“Following a review by Equinor of its strategy to develop profitable growth in renewables they decided to stop their early phase offshore wind activities in Ireland, in part due to local regulatory uncertainty,” the ESB said in a statement: 

"Equinor has conveyed that they were very impressed with ESB’s professionalism and capability and that they wish ESB every success as they continue to develop a portfolio of offshore wind projects in Irish waters."

According to the ESB, the companies had worked closely together to identify and develop a portfolio of offshore projects around the east, south, and west coasts of the country.

“Significant preparation work, including foreshore licence applications, has been completed and ESB believes that these projects will make an important contribution to the Programme for Government’s target of 5GW [gigawatts] of offshore wind by 2030,” the statement said.

In a statement to the Irish Examiner last night, a spokesperson for Environment Minister Eamon Ryan said: “The Maritime Area Planning Bill is the foundation for offshore renewable energy in Ireland and is expected to be enacted by Christmas. 

"There will be an offshore energy auction in 2022 and we expect to see projects built by 2025. We note the decision of this company to exit the market. However, there are dozens of others competing to develop Ireland's competitive advantage in offshore wind."

Sources in the wind energy development sector say there are major problems with the regulatory regime at the moment as the applications for development are mounting and the new Maritime Area Planning Bill is still going through the Oireachtas.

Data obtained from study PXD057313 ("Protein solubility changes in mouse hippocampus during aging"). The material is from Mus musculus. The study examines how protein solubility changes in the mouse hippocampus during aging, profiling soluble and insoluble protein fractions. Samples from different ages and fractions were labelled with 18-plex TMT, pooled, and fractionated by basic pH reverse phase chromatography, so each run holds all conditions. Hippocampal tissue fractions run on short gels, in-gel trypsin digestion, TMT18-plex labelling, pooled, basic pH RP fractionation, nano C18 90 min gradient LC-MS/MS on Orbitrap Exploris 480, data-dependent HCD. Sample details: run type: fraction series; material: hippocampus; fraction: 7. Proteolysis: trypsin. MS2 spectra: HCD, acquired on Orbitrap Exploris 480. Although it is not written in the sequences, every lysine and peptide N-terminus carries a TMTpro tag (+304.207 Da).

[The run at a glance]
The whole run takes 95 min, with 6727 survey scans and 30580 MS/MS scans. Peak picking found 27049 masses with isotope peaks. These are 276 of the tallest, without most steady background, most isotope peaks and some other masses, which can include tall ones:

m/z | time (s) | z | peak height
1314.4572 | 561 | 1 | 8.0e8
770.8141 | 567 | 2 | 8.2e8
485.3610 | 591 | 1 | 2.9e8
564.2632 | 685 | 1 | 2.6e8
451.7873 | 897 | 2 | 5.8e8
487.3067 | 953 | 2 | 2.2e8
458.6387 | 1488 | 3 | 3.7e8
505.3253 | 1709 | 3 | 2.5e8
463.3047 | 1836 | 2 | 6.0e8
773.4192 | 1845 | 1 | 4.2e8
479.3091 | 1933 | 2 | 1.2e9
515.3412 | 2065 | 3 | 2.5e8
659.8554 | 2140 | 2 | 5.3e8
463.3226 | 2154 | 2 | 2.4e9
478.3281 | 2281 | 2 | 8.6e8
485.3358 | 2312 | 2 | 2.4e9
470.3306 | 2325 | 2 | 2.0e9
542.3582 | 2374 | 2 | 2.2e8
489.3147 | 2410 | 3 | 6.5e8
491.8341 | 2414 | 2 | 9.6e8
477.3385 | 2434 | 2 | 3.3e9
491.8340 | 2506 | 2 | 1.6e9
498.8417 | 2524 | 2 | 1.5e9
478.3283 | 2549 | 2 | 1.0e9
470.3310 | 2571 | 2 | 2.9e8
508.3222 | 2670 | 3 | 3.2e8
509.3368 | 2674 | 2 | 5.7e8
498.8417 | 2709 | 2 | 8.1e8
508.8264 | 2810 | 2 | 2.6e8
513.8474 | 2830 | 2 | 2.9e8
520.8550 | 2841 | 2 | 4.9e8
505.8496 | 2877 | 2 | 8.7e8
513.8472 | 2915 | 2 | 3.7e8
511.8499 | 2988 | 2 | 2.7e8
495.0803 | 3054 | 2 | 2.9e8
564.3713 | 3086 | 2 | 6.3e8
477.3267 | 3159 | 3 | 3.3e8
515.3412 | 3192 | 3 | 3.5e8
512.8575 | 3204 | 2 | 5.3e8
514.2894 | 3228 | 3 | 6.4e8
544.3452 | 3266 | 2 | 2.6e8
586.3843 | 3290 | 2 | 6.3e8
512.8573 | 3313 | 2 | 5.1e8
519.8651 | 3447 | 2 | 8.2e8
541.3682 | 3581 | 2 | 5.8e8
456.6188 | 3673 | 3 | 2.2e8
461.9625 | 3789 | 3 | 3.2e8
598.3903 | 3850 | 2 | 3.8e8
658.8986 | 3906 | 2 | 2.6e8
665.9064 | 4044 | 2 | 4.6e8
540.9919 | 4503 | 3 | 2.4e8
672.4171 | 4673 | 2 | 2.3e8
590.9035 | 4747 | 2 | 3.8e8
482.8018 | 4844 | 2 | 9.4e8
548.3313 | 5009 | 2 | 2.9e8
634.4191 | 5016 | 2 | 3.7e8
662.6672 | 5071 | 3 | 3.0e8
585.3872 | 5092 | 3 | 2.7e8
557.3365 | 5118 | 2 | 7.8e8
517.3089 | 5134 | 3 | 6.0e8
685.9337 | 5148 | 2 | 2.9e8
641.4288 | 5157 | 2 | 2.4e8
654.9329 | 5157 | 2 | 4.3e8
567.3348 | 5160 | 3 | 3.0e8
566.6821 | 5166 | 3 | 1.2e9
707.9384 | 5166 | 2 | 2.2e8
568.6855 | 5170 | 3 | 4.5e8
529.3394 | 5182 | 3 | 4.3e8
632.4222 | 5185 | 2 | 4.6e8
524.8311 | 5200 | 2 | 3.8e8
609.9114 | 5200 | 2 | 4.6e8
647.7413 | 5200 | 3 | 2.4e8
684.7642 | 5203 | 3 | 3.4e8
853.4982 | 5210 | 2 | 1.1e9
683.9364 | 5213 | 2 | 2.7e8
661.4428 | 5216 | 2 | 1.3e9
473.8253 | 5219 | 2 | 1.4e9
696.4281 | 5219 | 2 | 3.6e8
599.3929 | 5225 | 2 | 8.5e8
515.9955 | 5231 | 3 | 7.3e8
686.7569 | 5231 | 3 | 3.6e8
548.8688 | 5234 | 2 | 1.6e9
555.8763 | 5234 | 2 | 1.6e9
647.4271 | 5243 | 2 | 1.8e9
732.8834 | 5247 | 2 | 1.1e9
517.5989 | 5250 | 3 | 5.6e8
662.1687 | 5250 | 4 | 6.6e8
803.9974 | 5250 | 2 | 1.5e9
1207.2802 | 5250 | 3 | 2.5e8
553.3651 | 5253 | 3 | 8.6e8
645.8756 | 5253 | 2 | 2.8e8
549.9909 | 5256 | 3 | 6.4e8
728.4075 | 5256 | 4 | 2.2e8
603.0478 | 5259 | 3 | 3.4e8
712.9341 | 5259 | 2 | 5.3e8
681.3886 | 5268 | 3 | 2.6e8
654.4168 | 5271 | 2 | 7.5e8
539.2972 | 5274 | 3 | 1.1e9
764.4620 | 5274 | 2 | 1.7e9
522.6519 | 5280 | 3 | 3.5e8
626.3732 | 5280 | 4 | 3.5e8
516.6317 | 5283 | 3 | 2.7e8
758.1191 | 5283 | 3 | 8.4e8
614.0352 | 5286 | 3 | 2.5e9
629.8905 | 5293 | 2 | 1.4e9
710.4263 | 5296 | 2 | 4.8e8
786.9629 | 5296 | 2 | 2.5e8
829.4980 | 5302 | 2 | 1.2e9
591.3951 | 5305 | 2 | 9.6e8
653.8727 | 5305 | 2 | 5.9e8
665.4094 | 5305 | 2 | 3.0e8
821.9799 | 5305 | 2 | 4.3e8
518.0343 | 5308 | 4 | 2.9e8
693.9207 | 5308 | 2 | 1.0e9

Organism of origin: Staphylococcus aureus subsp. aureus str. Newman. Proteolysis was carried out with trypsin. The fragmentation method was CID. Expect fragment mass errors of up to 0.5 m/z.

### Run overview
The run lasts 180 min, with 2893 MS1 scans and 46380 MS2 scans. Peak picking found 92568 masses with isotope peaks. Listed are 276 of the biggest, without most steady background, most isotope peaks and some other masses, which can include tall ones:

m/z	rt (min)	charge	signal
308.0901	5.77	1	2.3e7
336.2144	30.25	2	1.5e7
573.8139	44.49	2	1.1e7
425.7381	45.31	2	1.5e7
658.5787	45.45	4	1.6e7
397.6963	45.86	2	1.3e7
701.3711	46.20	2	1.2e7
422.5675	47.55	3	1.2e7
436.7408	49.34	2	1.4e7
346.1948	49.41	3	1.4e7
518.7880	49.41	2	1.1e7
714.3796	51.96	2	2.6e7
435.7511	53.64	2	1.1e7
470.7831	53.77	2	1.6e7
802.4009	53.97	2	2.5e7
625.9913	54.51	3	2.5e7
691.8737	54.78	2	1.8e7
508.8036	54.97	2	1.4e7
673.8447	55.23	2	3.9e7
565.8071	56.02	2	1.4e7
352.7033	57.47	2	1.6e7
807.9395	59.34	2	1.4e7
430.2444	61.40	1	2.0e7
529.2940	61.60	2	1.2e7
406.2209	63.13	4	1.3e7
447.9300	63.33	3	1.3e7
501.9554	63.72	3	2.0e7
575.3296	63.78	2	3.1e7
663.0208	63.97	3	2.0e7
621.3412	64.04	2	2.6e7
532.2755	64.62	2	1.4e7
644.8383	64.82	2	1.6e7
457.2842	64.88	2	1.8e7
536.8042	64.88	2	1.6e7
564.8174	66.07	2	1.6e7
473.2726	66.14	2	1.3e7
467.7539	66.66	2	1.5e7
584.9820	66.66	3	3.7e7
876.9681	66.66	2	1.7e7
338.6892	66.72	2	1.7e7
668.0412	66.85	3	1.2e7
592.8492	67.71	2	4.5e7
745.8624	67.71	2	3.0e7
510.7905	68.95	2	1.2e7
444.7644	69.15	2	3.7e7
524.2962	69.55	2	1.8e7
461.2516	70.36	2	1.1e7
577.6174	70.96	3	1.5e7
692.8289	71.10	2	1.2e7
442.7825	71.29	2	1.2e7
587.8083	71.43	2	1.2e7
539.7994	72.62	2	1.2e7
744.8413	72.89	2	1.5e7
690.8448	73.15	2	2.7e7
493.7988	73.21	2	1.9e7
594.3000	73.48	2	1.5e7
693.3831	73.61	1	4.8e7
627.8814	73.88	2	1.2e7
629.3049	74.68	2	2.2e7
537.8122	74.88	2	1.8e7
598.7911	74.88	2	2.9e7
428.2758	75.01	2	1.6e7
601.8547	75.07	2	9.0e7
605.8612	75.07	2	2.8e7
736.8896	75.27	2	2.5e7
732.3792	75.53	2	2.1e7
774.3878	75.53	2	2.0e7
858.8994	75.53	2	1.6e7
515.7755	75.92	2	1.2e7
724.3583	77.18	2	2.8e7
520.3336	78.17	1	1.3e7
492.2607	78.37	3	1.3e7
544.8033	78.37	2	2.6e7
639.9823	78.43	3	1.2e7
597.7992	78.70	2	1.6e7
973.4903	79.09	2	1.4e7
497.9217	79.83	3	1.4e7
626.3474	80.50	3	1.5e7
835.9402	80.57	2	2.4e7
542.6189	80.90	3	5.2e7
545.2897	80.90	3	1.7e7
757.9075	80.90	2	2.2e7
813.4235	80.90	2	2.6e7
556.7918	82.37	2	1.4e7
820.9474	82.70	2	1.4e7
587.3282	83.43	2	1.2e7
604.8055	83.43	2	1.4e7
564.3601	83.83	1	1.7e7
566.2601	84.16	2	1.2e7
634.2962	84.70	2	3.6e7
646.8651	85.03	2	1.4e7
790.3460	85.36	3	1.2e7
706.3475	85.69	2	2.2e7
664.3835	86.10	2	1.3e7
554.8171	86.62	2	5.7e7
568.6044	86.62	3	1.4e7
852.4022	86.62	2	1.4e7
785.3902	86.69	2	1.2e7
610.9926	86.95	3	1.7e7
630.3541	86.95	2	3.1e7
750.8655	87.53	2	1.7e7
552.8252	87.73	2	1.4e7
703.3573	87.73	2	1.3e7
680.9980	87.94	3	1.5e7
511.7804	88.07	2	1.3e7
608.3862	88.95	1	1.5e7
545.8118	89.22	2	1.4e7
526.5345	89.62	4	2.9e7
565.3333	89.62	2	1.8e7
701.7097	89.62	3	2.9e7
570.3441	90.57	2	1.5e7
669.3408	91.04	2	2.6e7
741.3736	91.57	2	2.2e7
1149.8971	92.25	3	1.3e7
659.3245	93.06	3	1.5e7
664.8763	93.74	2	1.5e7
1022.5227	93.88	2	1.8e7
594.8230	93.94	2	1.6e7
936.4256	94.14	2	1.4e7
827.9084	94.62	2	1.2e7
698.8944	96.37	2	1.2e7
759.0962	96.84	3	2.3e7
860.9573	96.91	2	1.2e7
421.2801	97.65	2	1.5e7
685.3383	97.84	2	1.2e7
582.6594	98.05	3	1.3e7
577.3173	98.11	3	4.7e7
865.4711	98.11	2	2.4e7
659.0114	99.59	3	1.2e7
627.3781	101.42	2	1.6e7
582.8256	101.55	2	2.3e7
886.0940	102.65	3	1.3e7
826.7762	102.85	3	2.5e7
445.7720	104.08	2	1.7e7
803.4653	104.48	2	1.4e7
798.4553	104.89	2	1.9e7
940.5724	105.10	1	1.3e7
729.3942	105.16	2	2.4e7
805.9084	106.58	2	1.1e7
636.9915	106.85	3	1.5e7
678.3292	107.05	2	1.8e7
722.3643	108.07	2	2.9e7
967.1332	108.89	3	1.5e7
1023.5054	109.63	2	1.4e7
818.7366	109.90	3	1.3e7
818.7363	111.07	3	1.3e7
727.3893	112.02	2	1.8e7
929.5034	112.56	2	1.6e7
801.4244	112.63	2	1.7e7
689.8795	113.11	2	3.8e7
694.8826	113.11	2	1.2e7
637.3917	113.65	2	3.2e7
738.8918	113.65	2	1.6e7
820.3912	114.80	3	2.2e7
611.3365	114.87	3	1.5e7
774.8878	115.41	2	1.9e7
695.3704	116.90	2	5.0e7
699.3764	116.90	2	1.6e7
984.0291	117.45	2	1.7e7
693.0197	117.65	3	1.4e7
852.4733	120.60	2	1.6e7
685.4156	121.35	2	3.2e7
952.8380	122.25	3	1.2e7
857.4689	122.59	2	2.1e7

“The main regulatory framework is decades old with various amendments,” one source said. 

"But the problem is that the new regulatory authority will not be up and running possibly for another couple of years even at this rate. 

"In the meantime, enough resources are not being put in to operate the existing system. There are backlogs and it will get worse as the market for wind energy ramps up over the coming years.”

Wind Energy Ireland expressed regret at Equinor’s decision.

“We are sorry to see one of the world’s leading energy companies pulling out of Ireland, but it is important to remember we still have some of the best offshore wind energy resources in the world and a growing pipeline of projects,” said CEO Noel Cunniffe.

“We are confident we will deliver offshore wind energy in large volumes and get projects connected before the end of the decade.

“But this decision simply underlines what we have been saying for some time. We are not reforming Ireland’s planning and regulatory framework quickly enough to develop the offshore wind we will need to meet the targets in the Climate Action Plan.

“This is leading to a lack of confidence in the industry and our international supply chain that Government must address.”